Variants can also be generated through recombination[38] within an individual co-infected, with more than one genotype, resulting in drug resistant or diverse HBV strains. Recombinants can only occur when the various genotypes co-circulate in a population. Genotype E presents high chances of recombination, with A/E and D/E recombinants found in Ghana, A/E recombinant has been reported in Cameroon[37], Guinea, Burkina Faso and Nigeria[31] while D/E recombinant has been found in Gabon, Sudan, South Africa, Niger and Guinea[55,56].

Table 1, summarizes the different recombination events of genotype E with either D or A, mostly reported within Africa with different breakpoints within the HBV genome[37,54-61].

Table 1 Recombination events of genotype E with breakpoints across the genome.
Parental genotype
Region
Genome position (from the EcoRI site)
Country
D/EpreS1Niger, Ghana, Gabon, and Sudan[53-58]
D/EpreC/CIreland[59] and South Africa[60]
D/EPol978, 1230Sudan[56]
X1643
C/Pol overlapping region2384
Pol2756
preS1/Pol overlapping region3000
D/EX/preC overlapping region1649, 1932Niger[58]
C/Pol overlapping region2392, 2385
Pol2831, 2836
Pol/preS1 overlapping region3075, 3083
D/EX1651Ghana[57]
C/Pol overlapping region2406
Pol2823
Pol/preS1 overlapping region3081
E/DpreS85-505Niger[58]
S-Pol overlapping region796-1306
A/ECGhana[57]
A/EPol874-1062Cameroon[37]
X
E/APol908-1026
X-C
A/EpreC/CGuinea[57] and France[61]
E/AX

The F22L mutation and various deletions in the preS2 and the 1753V and 1762T/1764A mutations in the basic core promoter (BCP), are mostly found in HBV strains isolated from HCC patients[62] than in those from non-HCC controls[54,63]. Deletions in the core region have been reported in HBsAg-positive genotype E asymptomatic blood donors in Guinea. Another study conducted by Yousif et al[54] found preS2 deletion mutations in HBV from patients infected with either genotypes D or E in Sudan. The preS deletions in genotype E were found in the HBV isolated from HCC patients, while genotype D deletion mutants were detected in non-HCC patients[54]. The significance of this difference remains to be determined. On the other hand subgenotype A1, which is mostly found in SSA[5], has been shown to have a higher carcinogenic potential compared to other (sub)genotypes[64]. A meta-analysis study associated the preS deletion mutants with a 3.77-fold increased risk of HCC[65]. Furthermore, a prospective study revealed the predictive value of a combination of the preS and BCP mutants in the development of HCC and pro-oncogenic role of mutated envelope proteins through their intracellular accumulation[66]. These mutations may be used as biomarkers for screening high-risk individuals in resource limited regions such as SSA, who may potentially develop HCC[67].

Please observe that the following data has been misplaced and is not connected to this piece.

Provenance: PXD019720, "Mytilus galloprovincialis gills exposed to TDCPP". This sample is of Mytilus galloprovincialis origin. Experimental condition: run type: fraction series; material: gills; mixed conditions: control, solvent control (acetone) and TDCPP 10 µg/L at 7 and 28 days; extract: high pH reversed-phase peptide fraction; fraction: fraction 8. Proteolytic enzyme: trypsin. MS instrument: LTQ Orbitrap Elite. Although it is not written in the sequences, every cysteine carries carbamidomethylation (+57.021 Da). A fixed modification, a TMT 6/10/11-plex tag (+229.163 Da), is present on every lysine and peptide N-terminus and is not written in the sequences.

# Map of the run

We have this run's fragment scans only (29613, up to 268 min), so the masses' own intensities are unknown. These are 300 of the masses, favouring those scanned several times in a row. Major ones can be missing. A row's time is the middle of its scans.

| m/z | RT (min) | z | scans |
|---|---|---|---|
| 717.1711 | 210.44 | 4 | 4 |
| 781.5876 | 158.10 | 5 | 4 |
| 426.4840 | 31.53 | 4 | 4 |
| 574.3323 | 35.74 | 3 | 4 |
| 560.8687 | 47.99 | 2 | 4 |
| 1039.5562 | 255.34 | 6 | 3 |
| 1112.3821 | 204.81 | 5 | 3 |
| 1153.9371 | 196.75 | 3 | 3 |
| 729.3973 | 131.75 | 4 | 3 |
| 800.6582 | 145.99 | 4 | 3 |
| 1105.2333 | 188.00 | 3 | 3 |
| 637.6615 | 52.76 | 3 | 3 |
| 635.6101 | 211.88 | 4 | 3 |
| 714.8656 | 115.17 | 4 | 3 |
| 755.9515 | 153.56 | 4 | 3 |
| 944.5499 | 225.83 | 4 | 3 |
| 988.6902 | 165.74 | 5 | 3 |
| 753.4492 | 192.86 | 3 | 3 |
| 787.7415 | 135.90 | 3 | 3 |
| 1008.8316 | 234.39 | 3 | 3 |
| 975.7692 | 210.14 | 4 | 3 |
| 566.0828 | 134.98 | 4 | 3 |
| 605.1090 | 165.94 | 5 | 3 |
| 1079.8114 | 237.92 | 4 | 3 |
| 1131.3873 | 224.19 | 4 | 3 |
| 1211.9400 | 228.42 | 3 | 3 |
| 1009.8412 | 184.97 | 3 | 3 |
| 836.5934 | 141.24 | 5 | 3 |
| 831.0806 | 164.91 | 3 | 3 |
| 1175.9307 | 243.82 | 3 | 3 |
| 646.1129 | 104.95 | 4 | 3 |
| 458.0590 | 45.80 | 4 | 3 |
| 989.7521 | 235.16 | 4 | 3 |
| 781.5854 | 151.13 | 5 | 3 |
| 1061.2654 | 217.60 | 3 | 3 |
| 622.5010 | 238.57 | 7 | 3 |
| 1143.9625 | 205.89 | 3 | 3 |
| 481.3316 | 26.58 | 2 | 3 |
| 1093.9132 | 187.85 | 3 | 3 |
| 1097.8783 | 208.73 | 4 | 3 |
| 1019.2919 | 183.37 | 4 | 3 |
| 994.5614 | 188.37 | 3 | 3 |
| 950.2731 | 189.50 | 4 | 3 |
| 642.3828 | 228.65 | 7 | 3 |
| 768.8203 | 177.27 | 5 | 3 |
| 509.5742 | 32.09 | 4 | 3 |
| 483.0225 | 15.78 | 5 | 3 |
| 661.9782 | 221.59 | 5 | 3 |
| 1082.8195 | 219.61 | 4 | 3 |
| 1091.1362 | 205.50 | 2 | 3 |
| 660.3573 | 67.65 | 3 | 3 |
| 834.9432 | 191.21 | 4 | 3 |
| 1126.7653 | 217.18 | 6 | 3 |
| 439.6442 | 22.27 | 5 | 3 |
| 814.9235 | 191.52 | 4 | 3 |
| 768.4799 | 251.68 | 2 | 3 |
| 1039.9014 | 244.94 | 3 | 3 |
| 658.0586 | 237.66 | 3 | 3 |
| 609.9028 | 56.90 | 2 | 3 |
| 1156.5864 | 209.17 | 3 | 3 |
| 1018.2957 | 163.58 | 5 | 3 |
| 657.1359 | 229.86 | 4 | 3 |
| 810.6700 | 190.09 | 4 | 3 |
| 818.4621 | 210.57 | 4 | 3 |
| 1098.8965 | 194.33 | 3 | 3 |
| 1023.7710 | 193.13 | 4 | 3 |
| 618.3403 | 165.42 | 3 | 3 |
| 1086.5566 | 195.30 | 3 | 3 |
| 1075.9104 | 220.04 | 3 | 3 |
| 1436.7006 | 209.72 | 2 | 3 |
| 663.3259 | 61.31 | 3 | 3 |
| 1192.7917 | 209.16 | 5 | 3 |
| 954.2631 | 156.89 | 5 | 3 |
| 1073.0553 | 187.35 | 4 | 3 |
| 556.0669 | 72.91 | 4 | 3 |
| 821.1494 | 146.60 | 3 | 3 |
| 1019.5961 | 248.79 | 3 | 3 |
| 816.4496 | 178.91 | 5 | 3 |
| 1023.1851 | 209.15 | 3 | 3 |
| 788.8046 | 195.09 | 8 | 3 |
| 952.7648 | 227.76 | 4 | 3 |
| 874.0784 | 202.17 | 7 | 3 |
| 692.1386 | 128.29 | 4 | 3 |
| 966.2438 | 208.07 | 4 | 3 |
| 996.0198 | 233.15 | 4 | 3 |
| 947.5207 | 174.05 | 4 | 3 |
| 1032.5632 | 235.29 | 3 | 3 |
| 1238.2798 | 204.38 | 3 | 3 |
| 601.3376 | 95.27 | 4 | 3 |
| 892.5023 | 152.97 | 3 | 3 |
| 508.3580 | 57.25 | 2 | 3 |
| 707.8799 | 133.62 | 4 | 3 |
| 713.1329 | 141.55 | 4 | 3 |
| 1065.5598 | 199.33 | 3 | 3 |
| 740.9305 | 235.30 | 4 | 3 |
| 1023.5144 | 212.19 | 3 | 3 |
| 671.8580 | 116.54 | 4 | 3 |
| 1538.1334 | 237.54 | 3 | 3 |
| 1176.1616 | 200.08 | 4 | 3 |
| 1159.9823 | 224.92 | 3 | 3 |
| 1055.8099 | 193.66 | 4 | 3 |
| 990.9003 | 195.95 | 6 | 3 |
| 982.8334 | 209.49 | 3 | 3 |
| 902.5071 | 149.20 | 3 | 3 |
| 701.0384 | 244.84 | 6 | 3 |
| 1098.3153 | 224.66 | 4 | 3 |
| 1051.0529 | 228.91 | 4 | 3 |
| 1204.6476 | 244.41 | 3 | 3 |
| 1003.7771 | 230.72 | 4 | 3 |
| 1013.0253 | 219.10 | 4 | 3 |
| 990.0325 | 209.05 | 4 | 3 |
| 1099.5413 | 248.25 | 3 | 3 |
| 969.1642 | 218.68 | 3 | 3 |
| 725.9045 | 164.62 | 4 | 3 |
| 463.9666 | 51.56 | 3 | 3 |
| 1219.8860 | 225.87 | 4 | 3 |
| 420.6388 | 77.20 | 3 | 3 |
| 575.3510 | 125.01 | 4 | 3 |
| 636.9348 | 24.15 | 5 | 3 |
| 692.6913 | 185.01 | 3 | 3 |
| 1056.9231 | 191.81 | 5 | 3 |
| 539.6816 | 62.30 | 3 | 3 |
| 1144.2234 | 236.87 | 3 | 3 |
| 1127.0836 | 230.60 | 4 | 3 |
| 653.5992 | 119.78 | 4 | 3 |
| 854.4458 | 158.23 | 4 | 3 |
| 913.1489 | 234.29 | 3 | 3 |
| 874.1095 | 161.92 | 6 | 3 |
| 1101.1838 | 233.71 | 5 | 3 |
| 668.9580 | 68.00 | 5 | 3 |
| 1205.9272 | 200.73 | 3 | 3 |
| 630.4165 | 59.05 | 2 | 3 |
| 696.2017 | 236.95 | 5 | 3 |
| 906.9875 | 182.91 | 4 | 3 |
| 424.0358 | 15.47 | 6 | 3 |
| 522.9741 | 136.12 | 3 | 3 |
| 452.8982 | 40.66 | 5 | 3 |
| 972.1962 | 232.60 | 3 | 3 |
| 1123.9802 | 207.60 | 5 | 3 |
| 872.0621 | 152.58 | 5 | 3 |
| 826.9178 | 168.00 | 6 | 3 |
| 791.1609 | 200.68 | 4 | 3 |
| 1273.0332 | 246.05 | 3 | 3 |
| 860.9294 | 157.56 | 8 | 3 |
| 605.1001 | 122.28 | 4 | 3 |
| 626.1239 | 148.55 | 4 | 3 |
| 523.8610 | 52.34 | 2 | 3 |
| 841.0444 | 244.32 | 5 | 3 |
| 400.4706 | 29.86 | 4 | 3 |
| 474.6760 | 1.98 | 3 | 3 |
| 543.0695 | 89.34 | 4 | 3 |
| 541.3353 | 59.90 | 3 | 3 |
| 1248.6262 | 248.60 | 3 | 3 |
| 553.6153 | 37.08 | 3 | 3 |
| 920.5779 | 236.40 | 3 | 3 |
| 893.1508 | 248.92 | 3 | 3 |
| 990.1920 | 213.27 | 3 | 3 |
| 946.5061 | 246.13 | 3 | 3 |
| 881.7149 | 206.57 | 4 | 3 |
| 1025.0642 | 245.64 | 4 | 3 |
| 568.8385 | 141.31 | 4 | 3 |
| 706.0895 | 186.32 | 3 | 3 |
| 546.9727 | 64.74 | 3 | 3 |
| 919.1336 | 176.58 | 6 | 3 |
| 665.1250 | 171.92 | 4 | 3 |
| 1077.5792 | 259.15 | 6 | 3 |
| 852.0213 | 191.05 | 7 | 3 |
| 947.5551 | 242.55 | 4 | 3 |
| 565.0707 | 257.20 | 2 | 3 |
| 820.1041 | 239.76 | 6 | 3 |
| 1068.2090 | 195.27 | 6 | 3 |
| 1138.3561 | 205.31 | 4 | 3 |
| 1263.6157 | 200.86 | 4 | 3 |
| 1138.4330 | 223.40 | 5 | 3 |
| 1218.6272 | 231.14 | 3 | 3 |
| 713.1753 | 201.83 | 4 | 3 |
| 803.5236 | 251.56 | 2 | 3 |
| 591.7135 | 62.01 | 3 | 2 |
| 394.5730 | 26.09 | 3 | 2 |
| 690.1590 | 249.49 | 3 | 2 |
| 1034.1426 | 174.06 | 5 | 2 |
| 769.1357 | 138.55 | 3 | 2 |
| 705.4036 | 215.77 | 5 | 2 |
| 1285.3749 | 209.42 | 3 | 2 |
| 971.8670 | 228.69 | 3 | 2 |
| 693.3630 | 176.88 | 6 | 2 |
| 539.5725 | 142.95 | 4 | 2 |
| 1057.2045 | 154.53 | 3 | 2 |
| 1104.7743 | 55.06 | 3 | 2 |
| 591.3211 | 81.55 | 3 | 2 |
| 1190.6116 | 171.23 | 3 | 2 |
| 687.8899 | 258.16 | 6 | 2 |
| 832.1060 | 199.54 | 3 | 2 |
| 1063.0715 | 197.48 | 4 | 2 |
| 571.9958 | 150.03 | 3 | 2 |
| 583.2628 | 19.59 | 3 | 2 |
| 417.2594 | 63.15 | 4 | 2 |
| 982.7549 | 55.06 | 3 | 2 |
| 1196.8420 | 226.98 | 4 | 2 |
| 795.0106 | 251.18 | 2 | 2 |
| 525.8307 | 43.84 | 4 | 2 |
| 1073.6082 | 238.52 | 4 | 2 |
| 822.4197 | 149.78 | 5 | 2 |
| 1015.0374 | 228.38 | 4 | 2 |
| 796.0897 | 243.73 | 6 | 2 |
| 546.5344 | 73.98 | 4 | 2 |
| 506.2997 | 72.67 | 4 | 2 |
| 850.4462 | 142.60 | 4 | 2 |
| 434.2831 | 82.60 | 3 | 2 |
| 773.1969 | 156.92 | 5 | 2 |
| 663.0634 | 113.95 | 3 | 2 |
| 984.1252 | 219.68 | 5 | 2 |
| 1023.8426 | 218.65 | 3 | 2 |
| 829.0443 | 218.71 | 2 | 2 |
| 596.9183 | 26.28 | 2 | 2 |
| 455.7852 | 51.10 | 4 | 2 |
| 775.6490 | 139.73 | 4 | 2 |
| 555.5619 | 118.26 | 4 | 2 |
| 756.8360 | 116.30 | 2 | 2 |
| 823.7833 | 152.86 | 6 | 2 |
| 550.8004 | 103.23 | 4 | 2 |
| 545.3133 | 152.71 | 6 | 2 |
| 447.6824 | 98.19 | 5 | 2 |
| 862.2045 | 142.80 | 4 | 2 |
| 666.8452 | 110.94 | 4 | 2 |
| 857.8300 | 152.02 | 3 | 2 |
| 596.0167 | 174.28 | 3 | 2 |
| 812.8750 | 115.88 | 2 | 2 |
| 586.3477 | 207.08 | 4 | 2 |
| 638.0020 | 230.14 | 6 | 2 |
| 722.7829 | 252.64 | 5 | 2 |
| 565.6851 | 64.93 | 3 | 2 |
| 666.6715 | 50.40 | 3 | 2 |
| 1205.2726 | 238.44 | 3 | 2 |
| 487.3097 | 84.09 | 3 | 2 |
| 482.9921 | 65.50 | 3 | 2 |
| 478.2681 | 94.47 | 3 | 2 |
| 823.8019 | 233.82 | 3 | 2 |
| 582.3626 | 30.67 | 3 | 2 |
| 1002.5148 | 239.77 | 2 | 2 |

TRANSMISSION OF GENOTYPE E